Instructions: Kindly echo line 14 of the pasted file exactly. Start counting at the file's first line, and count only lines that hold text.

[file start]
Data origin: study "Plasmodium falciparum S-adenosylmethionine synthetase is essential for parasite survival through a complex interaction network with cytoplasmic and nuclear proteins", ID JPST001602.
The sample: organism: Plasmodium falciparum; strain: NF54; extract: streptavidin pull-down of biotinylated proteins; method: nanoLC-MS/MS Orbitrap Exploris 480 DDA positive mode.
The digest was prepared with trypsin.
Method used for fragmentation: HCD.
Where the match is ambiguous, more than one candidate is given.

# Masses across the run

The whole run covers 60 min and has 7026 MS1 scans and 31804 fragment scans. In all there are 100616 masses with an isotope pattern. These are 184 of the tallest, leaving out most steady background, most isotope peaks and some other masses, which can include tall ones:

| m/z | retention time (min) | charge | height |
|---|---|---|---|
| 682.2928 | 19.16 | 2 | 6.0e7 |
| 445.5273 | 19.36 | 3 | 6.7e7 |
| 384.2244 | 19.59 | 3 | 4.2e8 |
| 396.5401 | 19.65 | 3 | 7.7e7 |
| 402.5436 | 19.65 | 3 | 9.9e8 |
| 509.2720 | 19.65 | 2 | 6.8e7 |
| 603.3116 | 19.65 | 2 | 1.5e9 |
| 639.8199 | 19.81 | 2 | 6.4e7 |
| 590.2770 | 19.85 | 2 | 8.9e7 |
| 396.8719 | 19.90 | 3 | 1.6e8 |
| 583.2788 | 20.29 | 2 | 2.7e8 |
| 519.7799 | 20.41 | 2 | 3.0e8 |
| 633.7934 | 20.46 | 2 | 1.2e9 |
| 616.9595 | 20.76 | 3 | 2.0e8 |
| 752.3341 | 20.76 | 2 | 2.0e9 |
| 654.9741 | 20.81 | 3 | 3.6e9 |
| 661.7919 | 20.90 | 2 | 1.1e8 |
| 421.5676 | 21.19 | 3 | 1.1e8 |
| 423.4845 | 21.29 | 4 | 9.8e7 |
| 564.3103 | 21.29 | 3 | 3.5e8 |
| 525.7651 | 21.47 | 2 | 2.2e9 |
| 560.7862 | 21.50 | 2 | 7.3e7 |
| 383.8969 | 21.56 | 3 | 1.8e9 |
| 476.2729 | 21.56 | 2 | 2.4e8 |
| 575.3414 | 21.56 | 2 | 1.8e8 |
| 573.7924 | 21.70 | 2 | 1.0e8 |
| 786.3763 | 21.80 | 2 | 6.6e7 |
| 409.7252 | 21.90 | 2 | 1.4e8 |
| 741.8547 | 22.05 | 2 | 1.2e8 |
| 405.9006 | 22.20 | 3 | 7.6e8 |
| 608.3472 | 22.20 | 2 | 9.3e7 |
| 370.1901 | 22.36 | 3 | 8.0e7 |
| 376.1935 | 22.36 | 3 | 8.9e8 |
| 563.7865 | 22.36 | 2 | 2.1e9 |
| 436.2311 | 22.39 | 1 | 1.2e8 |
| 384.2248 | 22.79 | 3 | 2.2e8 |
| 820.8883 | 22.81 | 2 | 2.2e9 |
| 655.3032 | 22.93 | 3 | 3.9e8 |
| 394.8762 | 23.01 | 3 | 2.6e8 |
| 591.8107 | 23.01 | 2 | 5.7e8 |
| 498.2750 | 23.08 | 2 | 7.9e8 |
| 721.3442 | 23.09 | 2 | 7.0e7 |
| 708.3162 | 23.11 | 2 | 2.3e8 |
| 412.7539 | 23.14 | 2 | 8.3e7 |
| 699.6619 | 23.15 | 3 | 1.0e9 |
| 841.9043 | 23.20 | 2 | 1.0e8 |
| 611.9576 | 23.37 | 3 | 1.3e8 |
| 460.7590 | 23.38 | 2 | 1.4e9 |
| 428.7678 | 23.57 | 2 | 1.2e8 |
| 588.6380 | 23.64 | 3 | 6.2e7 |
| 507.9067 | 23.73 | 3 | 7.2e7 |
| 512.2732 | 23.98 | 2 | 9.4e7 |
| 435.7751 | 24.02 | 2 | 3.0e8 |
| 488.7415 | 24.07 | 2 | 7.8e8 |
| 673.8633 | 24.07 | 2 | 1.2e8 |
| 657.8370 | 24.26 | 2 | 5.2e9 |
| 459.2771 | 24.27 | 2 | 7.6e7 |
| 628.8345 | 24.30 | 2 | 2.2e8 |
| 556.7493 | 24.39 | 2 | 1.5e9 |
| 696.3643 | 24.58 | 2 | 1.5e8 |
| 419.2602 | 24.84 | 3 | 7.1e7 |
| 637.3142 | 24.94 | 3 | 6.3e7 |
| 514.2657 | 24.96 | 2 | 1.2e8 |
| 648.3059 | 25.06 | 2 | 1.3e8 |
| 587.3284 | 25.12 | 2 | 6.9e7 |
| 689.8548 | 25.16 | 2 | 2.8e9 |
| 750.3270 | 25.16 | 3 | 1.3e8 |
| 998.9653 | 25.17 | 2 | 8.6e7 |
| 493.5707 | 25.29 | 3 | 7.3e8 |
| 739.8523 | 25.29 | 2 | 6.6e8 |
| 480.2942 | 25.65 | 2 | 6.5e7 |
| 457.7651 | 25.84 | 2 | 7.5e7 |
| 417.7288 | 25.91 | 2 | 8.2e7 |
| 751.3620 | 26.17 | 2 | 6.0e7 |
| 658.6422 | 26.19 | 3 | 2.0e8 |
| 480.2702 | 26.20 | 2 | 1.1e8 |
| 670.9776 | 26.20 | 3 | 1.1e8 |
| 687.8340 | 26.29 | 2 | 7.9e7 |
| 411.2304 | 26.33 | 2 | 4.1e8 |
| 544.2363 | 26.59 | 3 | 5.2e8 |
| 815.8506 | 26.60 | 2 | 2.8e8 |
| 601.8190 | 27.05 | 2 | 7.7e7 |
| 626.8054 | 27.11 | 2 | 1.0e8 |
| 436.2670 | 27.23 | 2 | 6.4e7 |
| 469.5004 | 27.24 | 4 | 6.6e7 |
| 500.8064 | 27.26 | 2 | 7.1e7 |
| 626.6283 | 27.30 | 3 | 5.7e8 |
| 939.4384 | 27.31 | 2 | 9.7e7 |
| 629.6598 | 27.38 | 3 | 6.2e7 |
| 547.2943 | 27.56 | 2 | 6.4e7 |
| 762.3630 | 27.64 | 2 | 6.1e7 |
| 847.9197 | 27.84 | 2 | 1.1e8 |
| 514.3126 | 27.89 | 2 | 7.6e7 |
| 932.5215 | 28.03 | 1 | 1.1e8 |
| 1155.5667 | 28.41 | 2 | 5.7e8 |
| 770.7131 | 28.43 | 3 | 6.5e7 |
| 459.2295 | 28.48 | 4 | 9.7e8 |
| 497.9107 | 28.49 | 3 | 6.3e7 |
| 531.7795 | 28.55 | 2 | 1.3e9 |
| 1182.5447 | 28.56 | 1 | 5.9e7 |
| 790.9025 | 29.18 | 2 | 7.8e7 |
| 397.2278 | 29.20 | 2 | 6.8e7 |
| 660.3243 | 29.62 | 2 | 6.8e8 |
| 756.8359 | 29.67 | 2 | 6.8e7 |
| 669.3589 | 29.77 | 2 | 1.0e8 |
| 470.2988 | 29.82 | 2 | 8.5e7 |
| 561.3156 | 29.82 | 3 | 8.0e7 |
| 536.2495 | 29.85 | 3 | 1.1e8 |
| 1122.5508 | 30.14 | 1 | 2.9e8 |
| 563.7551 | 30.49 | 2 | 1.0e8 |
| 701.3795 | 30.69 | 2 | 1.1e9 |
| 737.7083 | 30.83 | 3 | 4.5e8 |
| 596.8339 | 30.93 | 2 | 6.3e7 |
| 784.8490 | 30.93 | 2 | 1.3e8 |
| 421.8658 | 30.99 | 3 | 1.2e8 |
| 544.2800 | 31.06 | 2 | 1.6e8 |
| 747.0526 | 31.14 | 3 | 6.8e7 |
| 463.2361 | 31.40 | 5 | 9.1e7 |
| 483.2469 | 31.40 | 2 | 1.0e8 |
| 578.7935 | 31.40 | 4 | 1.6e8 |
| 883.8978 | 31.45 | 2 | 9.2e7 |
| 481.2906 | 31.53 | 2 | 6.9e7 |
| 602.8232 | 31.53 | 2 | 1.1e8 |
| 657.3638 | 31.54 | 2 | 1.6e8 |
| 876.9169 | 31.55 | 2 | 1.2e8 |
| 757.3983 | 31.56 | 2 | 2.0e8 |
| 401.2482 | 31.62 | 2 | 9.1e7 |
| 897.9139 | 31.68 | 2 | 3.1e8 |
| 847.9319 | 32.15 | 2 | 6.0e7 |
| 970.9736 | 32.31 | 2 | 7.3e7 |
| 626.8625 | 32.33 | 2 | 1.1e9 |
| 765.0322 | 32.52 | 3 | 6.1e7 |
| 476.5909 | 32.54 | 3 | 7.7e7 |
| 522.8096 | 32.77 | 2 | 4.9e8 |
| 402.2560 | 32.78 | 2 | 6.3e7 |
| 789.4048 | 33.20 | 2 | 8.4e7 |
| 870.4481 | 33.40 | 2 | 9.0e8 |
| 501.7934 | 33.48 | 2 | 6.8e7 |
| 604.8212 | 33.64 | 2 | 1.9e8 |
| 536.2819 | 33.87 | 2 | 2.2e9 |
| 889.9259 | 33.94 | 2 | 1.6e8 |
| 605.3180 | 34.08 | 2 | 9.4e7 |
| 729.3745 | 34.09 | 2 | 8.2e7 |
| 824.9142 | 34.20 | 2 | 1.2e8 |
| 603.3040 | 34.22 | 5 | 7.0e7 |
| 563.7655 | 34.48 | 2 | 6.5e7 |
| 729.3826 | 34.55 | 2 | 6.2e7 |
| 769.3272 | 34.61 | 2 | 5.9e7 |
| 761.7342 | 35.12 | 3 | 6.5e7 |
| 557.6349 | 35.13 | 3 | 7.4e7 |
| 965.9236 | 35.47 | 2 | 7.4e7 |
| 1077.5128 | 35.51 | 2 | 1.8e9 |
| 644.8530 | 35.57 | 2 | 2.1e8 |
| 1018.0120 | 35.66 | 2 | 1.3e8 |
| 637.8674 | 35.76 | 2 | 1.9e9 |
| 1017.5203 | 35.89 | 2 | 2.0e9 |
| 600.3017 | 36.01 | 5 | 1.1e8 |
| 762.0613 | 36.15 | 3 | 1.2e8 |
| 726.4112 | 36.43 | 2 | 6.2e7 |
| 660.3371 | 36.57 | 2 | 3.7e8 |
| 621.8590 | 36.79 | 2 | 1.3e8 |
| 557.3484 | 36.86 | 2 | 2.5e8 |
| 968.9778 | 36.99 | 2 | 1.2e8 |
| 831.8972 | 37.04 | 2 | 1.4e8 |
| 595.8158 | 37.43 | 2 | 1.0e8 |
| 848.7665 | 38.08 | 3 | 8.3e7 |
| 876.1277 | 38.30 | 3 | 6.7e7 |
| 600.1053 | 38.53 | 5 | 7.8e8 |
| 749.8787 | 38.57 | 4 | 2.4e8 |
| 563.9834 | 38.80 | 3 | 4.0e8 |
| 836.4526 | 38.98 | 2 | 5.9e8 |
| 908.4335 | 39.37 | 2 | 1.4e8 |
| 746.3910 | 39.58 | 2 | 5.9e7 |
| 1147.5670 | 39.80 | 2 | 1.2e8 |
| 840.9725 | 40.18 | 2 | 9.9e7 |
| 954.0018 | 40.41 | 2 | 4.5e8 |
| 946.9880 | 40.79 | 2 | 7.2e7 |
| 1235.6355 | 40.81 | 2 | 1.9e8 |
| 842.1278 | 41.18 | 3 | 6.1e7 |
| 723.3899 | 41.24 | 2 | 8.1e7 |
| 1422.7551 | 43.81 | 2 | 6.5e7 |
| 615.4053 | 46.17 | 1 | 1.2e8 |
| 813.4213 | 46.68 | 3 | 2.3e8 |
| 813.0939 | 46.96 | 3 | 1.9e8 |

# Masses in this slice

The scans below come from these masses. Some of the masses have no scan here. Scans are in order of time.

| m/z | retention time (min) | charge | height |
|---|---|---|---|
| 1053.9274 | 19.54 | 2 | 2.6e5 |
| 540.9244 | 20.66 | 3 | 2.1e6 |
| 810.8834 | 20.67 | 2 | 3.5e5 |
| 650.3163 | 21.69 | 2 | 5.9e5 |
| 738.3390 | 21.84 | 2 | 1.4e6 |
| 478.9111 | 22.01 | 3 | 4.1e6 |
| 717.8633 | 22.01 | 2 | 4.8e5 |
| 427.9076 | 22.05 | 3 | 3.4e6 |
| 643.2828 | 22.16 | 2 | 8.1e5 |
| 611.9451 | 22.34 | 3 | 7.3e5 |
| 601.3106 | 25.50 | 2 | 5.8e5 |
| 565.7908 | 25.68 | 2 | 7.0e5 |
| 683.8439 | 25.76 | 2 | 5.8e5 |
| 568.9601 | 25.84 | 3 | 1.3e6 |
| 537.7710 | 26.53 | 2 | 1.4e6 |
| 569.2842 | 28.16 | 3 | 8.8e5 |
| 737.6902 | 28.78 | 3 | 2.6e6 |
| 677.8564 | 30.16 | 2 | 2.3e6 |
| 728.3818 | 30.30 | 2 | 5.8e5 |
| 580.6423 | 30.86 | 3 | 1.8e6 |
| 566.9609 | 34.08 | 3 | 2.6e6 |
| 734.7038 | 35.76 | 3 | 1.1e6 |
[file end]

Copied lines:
| 402.5436 | 19.65 | 3 | 9.9e8 |